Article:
Ranchers partner on soil study initiative to preserve the lower Blue River Valley

Environmental scientist Chris Adkison takes a soil sample at Pass Creek Ranch on June 15. Samples will be analyzed to provide ranchers with information on how to keep their land climate resilient.
Eliza Noe/Summit Daily News

It was early in the morning when scientists, environmentalists and local leaders gathered Wednesday, June 15, at Pass Creek Ranch north of Silverthorne to continue the first phase of Friends of the Lower Blue River’s Climate Resiliency Initiative. The aim is to establish baseline data and recommend improvements on how the land can adapt to climate change.

Over the course of last week, Geosyntec — the consulting firm on the project — collected soil samples at four different ranches: Blue Tree Ranch, Pass Creek Ranch, Blue Valley Ranch and Otter Creek Ranch. Eight soil samples were taken from each ranch for testing. Several samples were taken at each site because one portion of the ground may be more compact, yet the soil could be much softer just 15 feet away.

In the time leading up to taking soil samples, the Geosyntec team created maps using aerial imaging to get an idea of what types of habitats exist on each ranch. The properties have various kinds of habitats, including forest, sage brush, agricultural, riparian and wetland.

“Being a botanist, I like to be able to see the different vegetation communities, and each one occurs in different habitat types. And they serve specific functions for the ecosystem,” Alexander Mathes, project ecologist, said. “This is a good opportunity for me to get an understanding of what’s happening out here. Ultimately, that’s going to be just a baseline study. That’s going to be what conditions they need to manage, the practices, what to prescribe for the landowner and ultimately help build climate resiliency.”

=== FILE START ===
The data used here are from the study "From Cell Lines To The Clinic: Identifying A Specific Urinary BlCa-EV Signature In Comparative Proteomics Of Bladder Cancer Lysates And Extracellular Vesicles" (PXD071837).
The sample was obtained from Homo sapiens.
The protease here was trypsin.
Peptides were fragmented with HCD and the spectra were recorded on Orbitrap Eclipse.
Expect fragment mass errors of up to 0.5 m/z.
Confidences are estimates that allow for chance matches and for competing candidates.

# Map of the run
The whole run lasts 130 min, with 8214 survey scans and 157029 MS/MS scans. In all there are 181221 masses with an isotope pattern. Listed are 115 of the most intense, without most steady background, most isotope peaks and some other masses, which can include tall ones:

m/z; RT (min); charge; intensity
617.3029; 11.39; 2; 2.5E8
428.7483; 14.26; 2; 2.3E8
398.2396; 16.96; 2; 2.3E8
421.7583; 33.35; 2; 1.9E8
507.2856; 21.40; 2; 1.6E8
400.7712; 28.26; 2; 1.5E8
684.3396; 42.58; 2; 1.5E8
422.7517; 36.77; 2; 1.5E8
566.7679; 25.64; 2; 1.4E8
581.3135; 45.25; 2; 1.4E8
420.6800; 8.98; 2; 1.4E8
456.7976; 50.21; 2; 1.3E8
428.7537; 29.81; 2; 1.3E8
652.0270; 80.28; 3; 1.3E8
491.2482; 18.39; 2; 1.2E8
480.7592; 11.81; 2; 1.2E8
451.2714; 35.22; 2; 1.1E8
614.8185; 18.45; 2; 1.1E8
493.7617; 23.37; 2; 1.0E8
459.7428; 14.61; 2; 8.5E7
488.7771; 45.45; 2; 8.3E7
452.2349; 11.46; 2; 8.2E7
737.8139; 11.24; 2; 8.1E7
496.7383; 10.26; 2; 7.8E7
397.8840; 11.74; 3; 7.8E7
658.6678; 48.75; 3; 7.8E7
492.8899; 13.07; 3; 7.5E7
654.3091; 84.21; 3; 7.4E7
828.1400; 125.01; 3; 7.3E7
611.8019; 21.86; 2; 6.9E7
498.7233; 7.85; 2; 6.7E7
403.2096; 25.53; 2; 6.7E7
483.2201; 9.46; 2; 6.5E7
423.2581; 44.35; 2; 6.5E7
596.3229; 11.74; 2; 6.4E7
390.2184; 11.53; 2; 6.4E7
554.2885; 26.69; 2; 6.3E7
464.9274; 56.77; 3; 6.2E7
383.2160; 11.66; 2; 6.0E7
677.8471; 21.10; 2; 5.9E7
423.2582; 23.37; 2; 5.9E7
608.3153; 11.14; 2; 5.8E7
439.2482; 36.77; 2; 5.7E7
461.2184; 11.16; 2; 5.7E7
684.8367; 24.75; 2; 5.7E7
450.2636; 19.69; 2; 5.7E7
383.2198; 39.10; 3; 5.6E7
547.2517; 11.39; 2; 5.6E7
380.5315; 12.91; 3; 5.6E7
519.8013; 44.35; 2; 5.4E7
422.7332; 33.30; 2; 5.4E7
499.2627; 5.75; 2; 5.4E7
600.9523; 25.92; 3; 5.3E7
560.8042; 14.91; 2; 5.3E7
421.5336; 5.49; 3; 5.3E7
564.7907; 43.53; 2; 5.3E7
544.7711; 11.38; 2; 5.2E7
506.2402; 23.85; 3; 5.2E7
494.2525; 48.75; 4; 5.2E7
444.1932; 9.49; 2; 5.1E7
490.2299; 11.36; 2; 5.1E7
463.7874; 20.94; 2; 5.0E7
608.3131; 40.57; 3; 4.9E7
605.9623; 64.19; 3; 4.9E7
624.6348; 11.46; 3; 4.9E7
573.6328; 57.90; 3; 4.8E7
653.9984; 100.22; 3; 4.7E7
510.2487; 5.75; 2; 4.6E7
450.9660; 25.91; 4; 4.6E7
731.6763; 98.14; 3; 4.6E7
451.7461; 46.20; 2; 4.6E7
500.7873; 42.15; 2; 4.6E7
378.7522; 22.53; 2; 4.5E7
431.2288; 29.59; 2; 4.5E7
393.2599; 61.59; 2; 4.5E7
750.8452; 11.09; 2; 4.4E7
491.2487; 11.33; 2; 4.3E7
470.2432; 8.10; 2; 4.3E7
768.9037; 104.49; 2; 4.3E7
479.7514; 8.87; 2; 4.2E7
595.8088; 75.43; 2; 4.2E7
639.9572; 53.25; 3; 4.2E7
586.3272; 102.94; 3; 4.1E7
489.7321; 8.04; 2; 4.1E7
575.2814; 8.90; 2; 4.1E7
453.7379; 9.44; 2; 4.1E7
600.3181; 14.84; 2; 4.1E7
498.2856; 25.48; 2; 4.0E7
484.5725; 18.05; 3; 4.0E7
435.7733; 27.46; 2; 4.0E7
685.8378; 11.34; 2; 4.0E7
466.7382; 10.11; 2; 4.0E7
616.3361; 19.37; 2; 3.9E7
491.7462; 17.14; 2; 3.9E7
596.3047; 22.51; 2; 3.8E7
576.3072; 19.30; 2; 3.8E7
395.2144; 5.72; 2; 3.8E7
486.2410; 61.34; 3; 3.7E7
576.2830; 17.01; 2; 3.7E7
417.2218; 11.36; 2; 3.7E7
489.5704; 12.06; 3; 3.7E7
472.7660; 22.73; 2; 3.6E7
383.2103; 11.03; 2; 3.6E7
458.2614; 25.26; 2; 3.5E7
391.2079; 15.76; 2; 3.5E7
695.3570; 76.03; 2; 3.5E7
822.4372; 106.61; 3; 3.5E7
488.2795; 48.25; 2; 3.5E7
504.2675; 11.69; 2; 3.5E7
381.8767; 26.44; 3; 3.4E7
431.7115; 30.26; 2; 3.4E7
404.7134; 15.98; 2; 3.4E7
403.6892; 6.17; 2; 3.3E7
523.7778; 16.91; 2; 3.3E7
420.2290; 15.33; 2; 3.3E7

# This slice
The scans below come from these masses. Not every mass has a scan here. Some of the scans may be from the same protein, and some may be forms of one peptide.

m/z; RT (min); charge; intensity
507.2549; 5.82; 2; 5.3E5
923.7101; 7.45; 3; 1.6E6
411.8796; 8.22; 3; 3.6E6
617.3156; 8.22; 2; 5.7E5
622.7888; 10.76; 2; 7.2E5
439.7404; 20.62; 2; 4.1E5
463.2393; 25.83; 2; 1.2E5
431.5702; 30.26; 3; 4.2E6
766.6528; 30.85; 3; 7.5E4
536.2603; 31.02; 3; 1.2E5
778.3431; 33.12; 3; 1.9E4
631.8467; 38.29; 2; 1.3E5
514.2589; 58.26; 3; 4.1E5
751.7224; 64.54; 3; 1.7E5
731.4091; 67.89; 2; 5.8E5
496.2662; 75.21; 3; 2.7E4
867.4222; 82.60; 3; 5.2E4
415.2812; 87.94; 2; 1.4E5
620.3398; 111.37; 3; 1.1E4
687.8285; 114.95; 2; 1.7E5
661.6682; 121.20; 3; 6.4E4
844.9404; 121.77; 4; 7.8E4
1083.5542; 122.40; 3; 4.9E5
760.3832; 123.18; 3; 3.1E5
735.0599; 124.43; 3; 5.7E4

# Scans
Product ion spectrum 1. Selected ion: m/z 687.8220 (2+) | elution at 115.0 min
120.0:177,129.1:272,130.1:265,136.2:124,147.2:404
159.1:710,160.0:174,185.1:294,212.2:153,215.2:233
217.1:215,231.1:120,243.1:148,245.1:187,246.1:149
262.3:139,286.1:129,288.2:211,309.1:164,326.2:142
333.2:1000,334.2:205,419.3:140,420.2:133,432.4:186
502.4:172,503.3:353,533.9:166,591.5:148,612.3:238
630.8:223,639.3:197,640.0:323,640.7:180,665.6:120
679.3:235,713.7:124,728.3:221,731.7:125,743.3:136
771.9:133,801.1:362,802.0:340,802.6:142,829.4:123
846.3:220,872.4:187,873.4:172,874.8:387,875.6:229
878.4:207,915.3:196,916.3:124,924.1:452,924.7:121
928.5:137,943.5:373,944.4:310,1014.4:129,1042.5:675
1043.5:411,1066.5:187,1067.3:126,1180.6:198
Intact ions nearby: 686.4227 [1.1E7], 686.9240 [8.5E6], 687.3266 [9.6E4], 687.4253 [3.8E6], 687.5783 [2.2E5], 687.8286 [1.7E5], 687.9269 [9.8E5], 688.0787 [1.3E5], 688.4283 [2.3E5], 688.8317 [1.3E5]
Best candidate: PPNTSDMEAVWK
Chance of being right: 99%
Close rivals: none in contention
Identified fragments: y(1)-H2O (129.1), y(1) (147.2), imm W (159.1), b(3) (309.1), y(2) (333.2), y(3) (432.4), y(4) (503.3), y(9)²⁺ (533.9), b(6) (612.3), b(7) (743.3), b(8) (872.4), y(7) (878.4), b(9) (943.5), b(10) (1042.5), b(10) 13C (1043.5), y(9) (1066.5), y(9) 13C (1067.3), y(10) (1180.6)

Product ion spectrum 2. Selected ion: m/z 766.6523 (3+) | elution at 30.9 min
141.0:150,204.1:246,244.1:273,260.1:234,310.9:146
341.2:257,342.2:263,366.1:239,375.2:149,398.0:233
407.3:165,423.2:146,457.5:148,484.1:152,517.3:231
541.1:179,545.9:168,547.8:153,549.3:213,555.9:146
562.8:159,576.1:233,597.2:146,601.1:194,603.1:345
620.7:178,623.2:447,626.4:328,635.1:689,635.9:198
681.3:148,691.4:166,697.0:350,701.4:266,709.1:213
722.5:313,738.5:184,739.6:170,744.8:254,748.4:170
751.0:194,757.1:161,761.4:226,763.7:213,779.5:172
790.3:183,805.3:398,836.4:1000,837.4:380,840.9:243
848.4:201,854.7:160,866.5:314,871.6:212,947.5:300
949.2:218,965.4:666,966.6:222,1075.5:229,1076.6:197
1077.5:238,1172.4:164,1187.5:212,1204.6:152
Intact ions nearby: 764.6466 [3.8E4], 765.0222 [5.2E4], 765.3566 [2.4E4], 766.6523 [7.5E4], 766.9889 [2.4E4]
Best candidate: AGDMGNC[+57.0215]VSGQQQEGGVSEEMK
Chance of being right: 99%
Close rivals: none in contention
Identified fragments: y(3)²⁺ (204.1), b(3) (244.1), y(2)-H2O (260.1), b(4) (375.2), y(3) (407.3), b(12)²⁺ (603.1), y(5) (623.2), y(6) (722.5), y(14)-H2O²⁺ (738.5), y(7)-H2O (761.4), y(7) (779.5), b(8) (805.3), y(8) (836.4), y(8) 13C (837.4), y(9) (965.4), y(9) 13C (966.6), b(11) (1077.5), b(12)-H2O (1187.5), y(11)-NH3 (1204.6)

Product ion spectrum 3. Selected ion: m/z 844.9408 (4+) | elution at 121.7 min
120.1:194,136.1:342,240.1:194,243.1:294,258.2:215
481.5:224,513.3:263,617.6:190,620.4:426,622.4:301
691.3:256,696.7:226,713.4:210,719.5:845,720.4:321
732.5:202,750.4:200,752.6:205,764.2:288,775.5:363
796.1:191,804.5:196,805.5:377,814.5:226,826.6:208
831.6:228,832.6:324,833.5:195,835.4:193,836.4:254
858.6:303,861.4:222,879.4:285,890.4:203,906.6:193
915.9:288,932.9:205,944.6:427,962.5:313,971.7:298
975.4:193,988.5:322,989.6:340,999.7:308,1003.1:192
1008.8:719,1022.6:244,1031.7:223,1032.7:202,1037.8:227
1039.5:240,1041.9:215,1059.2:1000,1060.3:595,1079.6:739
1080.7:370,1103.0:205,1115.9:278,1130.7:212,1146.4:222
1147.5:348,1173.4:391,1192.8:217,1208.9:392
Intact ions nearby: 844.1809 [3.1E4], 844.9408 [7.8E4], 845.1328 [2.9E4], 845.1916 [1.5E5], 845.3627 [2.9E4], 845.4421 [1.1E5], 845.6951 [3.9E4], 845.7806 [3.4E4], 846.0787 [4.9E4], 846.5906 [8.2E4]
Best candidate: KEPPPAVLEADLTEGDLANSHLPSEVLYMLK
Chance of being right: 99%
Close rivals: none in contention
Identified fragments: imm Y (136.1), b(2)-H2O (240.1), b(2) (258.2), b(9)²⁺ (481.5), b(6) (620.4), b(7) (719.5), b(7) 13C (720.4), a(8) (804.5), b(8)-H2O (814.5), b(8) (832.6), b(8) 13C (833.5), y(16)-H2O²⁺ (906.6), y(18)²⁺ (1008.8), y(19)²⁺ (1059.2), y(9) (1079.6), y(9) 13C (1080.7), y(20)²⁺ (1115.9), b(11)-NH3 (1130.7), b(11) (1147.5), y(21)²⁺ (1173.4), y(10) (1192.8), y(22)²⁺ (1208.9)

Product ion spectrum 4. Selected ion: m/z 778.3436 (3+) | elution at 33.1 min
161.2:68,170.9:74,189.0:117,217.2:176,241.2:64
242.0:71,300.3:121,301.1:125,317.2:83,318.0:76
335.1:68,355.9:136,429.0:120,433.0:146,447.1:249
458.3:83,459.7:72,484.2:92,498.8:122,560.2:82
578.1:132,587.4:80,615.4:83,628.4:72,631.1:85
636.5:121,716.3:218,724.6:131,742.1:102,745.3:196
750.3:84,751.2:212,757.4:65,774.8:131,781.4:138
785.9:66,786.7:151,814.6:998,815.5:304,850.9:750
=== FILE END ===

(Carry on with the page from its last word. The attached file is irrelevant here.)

Environmental scientist Chris Adkison, left, and project ecologist Alexander Mathes, right, take a soil sample at Pass Creek Ranch on June 15, 2022. Samples will be analyzed to provide ranchers with information on how to keep their land resilient to climate change.
Eliza Noe/Summit Daily News

By looking at each habitat, Mathes said he will analyze assessment points, which includes the dominant vegetation species, hydrology and surface soils. Soil samples will be sent to the Cornell Soil Health Laboratory, and once the analysis is complete, scientists will look at the results to see what can be done to improve soil health across all of the ranches.   

Chris Adkison, an environmental scientist with Geosyntec, focused on taking those soil samples. He said that there are three general areas when looking at soil health. There are biological parameters, such as the microbial activity underground, the physical structure of the soil, or how well it binds itself together, and the chemical health, which includes nutrients and water retention. The laboratory analysis takes about six weeks, and there’s 12 tests that need to be run on each individual sample.

“Friends of the Lower Blue River was interested in a holistic approach to climate resiliency. (Mathes’) approach was from the habitat perspective, looking at plant communities and carbon stocks for the different ranches, as well,” Adkison said. “But there’s the whole below-ground aspect of the ranches — so the soil (and) what’s going on underneath with microbial activity. To understand the types of prescriptions to the landowners and the directions that these ranches may go, we need to understand just the baseline chemical, physical and biological health of the soil.”

Jonathan Knopf, executive director of Friends of the Lower Blue River, said that the group will hopefully be able to share its findings of the first phase by August. Once the data does come back, Knopf added that all of it will be accessible to anyone who wants to see, and he hopes that the project will take off to other private landowners and eventually public lands. 

“They’re going to tell us what they found, and then we’ll sit down and brainstorm what are the potential recommendations we can provide for these ranchers to help them improve their property, improve their ability to capture more carbon and pull more greenhouse gases out of the air,” Knopf said. “That’s kind of the overall simplified version.” 

He added that the goal of the entire Climate Resiliency Initiative is to preserve the landscape of the lower Blue River Valley for future generations, and the soil study is the first step of doing that. 

“We have to do something because if we don’t, in the next 20 years, this beautiful valley may not be here,” he said.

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